Rights watchdog Amnesty International says it is “outraged” at the execution in Iran of a young man convicted of a murder he committed when he was 15. The group said in a January 30 statement that 22-year-old Ali Kazemi was hanged earlier the same day in a prison in Bushehr province.
“His execution was scheduled and carried out without any notice given to Ali Kazemi’s lawyer as required by Iranian law,” Amnesty said.
According to Amnesty, by carrying out this unlawful execution, Iran is effectively declaring that it wishes to maintain the country’s shameful status as one of the world’s leading executors of those who were children at the time of their crime.
“This is nothing short of an all-out assault on children’s rights, as enshrined in international law, which absolutely bans the use of the death penalty against someone who was under 18 years of age at the time of the crime,” said Magdalena Mughrabi, Amnesty International’s Middle East and North Africa Deputy Director.
Kazemi was convicted in connection with the fatal stabbing of a man during a fight in March 2011, when he was only 15.
“It is long overdue for the head of Iran’s judiciary to intervene and establish an official moratorium on executions of juvenile offenders. Iranian parliamentarians must amend the Penal Code to ban the use of the death penalty against anyone who was under 18 at the time of the offense,” Mughrabi said.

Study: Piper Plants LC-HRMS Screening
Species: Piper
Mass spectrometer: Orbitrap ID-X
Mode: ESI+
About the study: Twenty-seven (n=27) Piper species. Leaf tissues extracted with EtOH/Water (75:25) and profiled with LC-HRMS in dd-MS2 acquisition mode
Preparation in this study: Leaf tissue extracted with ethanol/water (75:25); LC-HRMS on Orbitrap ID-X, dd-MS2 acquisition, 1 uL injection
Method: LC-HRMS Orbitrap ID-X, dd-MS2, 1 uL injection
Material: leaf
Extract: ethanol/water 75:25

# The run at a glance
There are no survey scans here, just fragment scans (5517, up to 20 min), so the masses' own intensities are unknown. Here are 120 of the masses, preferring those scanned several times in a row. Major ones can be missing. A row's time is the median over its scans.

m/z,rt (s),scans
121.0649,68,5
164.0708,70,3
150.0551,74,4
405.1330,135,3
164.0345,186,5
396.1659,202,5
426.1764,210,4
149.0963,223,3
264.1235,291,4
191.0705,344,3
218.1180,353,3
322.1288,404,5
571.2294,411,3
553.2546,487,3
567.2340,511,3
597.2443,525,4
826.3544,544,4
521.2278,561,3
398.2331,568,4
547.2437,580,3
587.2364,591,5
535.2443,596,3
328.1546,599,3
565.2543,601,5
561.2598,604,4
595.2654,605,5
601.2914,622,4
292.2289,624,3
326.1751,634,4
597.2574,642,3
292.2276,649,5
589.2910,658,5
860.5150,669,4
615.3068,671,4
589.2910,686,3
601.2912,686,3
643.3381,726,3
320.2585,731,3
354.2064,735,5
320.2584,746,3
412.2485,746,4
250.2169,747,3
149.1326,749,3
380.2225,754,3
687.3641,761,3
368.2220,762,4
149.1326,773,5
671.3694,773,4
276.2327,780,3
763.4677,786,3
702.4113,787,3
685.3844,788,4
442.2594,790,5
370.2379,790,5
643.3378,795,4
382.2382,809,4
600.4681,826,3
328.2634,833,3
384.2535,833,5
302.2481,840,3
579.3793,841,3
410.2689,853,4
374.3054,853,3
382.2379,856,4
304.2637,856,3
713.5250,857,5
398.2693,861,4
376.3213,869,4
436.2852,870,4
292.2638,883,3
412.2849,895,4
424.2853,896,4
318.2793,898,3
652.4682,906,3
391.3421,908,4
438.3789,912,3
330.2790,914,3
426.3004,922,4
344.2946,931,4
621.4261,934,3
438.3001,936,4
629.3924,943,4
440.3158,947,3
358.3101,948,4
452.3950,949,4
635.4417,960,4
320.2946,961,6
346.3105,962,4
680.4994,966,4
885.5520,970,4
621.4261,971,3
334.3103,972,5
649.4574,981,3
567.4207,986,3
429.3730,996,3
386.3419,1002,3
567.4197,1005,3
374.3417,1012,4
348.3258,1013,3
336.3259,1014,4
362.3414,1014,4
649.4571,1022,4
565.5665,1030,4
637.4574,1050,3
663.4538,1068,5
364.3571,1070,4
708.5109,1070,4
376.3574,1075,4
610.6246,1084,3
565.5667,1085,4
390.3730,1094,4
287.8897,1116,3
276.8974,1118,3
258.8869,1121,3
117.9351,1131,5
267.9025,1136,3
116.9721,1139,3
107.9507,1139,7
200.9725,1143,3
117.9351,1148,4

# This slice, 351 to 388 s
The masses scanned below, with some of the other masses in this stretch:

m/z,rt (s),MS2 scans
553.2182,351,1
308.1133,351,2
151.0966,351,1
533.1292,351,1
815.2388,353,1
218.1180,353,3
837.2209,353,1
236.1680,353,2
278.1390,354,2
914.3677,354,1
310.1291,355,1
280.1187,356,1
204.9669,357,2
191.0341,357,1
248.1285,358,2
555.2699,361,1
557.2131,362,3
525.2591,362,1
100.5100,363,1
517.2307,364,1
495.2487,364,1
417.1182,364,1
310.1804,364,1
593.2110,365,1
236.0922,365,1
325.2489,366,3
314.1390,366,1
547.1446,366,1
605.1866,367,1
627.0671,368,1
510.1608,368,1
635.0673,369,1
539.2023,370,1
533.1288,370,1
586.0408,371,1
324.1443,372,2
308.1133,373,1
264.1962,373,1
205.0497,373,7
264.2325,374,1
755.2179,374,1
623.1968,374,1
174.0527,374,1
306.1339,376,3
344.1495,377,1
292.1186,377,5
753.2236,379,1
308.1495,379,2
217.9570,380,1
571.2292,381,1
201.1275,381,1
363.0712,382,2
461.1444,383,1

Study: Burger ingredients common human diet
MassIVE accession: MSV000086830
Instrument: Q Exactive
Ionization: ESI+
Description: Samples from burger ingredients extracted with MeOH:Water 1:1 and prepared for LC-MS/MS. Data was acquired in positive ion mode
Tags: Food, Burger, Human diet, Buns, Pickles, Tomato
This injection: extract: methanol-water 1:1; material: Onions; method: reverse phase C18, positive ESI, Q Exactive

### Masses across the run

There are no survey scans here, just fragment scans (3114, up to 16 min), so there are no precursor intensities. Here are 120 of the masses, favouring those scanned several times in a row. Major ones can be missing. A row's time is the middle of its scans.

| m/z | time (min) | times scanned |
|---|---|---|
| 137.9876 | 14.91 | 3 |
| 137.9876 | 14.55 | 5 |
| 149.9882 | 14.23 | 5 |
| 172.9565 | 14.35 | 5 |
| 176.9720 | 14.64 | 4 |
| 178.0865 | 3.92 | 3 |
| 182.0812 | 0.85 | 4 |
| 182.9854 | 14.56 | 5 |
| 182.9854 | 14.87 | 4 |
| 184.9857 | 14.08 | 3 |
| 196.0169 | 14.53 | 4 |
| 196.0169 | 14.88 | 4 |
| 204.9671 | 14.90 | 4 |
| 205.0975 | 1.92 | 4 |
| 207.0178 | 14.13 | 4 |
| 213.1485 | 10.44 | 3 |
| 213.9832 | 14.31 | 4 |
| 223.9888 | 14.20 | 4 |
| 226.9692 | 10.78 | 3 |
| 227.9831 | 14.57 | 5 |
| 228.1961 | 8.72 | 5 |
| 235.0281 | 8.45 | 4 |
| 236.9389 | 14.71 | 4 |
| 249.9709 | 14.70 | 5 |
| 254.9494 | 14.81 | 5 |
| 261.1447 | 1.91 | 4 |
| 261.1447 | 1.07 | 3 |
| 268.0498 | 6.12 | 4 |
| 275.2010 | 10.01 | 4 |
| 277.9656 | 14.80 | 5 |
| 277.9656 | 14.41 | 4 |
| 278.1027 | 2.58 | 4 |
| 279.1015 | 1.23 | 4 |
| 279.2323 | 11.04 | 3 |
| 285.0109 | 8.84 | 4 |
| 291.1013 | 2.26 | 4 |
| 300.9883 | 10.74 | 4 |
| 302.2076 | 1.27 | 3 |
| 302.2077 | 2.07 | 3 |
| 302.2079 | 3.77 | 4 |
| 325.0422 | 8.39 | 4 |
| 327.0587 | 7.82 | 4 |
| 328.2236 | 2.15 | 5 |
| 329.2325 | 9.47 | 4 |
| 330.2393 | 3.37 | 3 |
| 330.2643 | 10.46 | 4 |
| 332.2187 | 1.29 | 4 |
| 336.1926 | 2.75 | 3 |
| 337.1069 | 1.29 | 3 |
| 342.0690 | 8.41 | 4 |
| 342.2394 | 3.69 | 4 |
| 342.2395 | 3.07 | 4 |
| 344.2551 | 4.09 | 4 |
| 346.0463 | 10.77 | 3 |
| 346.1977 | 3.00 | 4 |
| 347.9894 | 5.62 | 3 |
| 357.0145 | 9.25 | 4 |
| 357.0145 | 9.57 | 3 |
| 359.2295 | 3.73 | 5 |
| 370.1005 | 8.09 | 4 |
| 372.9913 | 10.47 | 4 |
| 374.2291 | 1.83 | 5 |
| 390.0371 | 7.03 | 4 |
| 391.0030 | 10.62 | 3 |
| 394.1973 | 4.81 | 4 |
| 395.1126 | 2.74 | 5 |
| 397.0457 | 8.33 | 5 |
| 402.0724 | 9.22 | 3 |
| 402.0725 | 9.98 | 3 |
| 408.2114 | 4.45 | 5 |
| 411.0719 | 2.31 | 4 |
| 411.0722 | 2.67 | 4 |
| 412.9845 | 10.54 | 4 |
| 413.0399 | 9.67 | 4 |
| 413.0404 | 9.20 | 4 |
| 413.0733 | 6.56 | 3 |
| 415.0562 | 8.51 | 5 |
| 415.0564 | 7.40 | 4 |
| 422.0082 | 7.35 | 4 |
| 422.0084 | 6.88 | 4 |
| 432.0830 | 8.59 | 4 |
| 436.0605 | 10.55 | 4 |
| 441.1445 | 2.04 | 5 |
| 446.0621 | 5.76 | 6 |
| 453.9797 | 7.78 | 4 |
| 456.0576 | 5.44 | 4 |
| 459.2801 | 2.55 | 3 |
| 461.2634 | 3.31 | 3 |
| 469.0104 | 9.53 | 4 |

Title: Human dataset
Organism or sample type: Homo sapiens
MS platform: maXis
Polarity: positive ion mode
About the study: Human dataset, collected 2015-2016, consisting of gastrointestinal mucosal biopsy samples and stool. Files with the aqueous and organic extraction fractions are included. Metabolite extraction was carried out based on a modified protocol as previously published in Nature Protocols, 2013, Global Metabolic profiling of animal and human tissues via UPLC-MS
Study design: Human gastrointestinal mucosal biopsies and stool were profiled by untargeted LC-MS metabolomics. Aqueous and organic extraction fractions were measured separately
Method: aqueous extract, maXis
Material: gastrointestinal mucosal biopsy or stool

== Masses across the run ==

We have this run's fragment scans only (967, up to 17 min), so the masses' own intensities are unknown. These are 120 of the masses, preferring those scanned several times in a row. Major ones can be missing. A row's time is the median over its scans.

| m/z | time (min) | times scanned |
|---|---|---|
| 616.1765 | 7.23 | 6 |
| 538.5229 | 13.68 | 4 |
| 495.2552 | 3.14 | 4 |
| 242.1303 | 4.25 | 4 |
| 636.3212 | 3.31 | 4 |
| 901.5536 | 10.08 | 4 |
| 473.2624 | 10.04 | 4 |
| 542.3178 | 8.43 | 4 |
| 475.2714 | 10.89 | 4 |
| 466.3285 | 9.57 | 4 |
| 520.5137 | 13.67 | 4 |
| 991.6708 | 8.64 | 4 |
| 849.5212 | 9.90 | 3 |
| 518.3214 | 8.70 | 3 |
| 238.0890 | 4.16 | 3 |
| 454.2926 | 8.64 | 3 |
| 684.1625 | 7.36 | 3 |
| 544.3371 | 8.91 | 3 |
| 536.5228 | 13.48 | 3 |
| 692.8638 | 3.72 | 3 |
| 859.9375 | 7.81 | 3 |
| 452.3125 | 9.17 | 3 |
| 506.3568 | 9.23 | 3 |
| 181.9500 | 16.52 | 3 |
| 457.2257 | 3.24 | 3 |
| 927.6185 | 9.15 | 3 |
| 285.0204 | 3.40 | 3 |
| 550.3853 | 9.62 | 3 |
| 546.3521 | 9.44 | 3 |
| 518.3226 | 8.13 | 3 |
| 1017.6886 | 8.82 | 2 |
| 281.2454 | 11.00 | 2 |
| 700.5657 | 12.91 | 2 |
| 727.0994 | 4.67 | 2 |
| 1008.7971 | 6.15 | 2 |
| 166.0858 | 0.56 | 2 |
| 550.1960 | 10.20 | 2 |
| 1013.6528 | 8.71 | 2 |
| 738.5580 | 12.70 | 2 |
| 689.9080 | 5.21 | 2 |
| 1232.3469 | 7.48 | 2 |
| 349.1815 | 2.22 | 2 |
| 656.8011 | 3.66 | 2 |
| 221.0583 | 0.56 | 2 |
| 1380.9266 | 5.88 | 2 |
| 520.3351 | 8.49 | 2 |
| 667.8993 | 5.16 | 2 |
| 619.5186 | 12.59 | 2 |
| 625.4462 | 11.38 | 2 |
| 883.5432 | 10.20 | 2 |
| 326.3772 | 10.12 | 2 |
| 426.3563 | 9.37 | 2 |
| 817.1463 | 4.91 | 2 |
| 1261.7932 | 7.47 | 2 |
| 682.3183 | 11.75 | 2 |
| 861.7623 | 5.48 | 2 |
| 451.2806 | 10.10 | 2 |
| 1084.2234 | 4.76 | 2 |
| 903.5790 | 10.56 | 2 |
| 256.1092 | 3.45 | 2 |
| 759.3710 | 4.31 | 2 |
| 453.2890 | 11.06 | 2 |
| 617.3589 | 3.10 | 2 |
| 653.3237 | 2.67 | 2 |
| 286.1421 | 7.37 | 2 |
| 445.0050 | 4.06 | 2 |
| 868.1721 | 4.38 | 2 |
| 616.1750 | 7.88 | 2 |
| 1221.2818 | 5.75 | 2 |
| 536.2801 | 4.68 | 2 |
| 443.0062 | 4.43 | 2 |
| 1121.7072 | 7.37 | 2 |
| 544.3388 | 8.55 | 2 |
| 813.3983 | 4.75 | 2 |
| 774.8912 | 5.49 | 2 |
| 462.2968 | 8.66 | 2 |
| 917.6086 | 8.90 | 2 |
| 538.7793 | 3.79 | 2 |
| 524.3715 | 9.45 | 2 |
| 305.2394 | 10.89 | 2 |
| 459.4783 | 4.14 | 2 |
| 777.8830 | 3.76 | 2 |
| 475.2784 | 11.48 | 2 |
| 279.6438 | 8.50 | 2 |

Amnesty said it has found that prison officials and prosecutors in Bushehr “tormented Ali Kazemi’s family by making contradictory statements as to whether and when the execution would be carried out.” On January 29, his family was told Ali Kazemi’s execution had been scheduled for the next day and that they should go to Bushehr prison in the evening for one last visit.
That same evening the family was told Kazemi’s execution had been halted. On the morning of 30 January, prison authorities called to reassure the family that the execution had not taken place. However, at midday today, Ali Kazemi’s family was suddenly told the execution had just been carried out. Ali Kazemi’s execution comes less than a month after Iran executed another man who was under the age of 18 at the time of the crime, Amirhossein Pourjafar, on January 4.
Between 2005 and 2018, Amnesty International recorded the execution of 87 people convicted by the courts in Iran for crimes that occurred when they were under the age of 18. This includes four in 2017 and two so far in 2018. Amnesty International has identified at least 80 individuals who are on death row in Iran for crimes that took place when they were under 18 years of age.
The Convention on the Rights of the Child is unequivocal in its absolute prohibition on the use of the death penalty for crimes committed by people below 18 years of age. It is also well-established in the principles of juvenile justice that individuals under 18 years of age should be treated as less mature and culpable, and should never face the same penalties as adults.
Amnesty International opposes the death penalty in all cases without exception regardless of the nature of the crime, the characteristics of the offender, or the method used by the state to kill the prisoner. Amnesty International has consistently called on all countries that still use the death penalty to establish an official moratorium on executions with a view to abolishing the punishment.
There was no immediate comment from Iranian officials.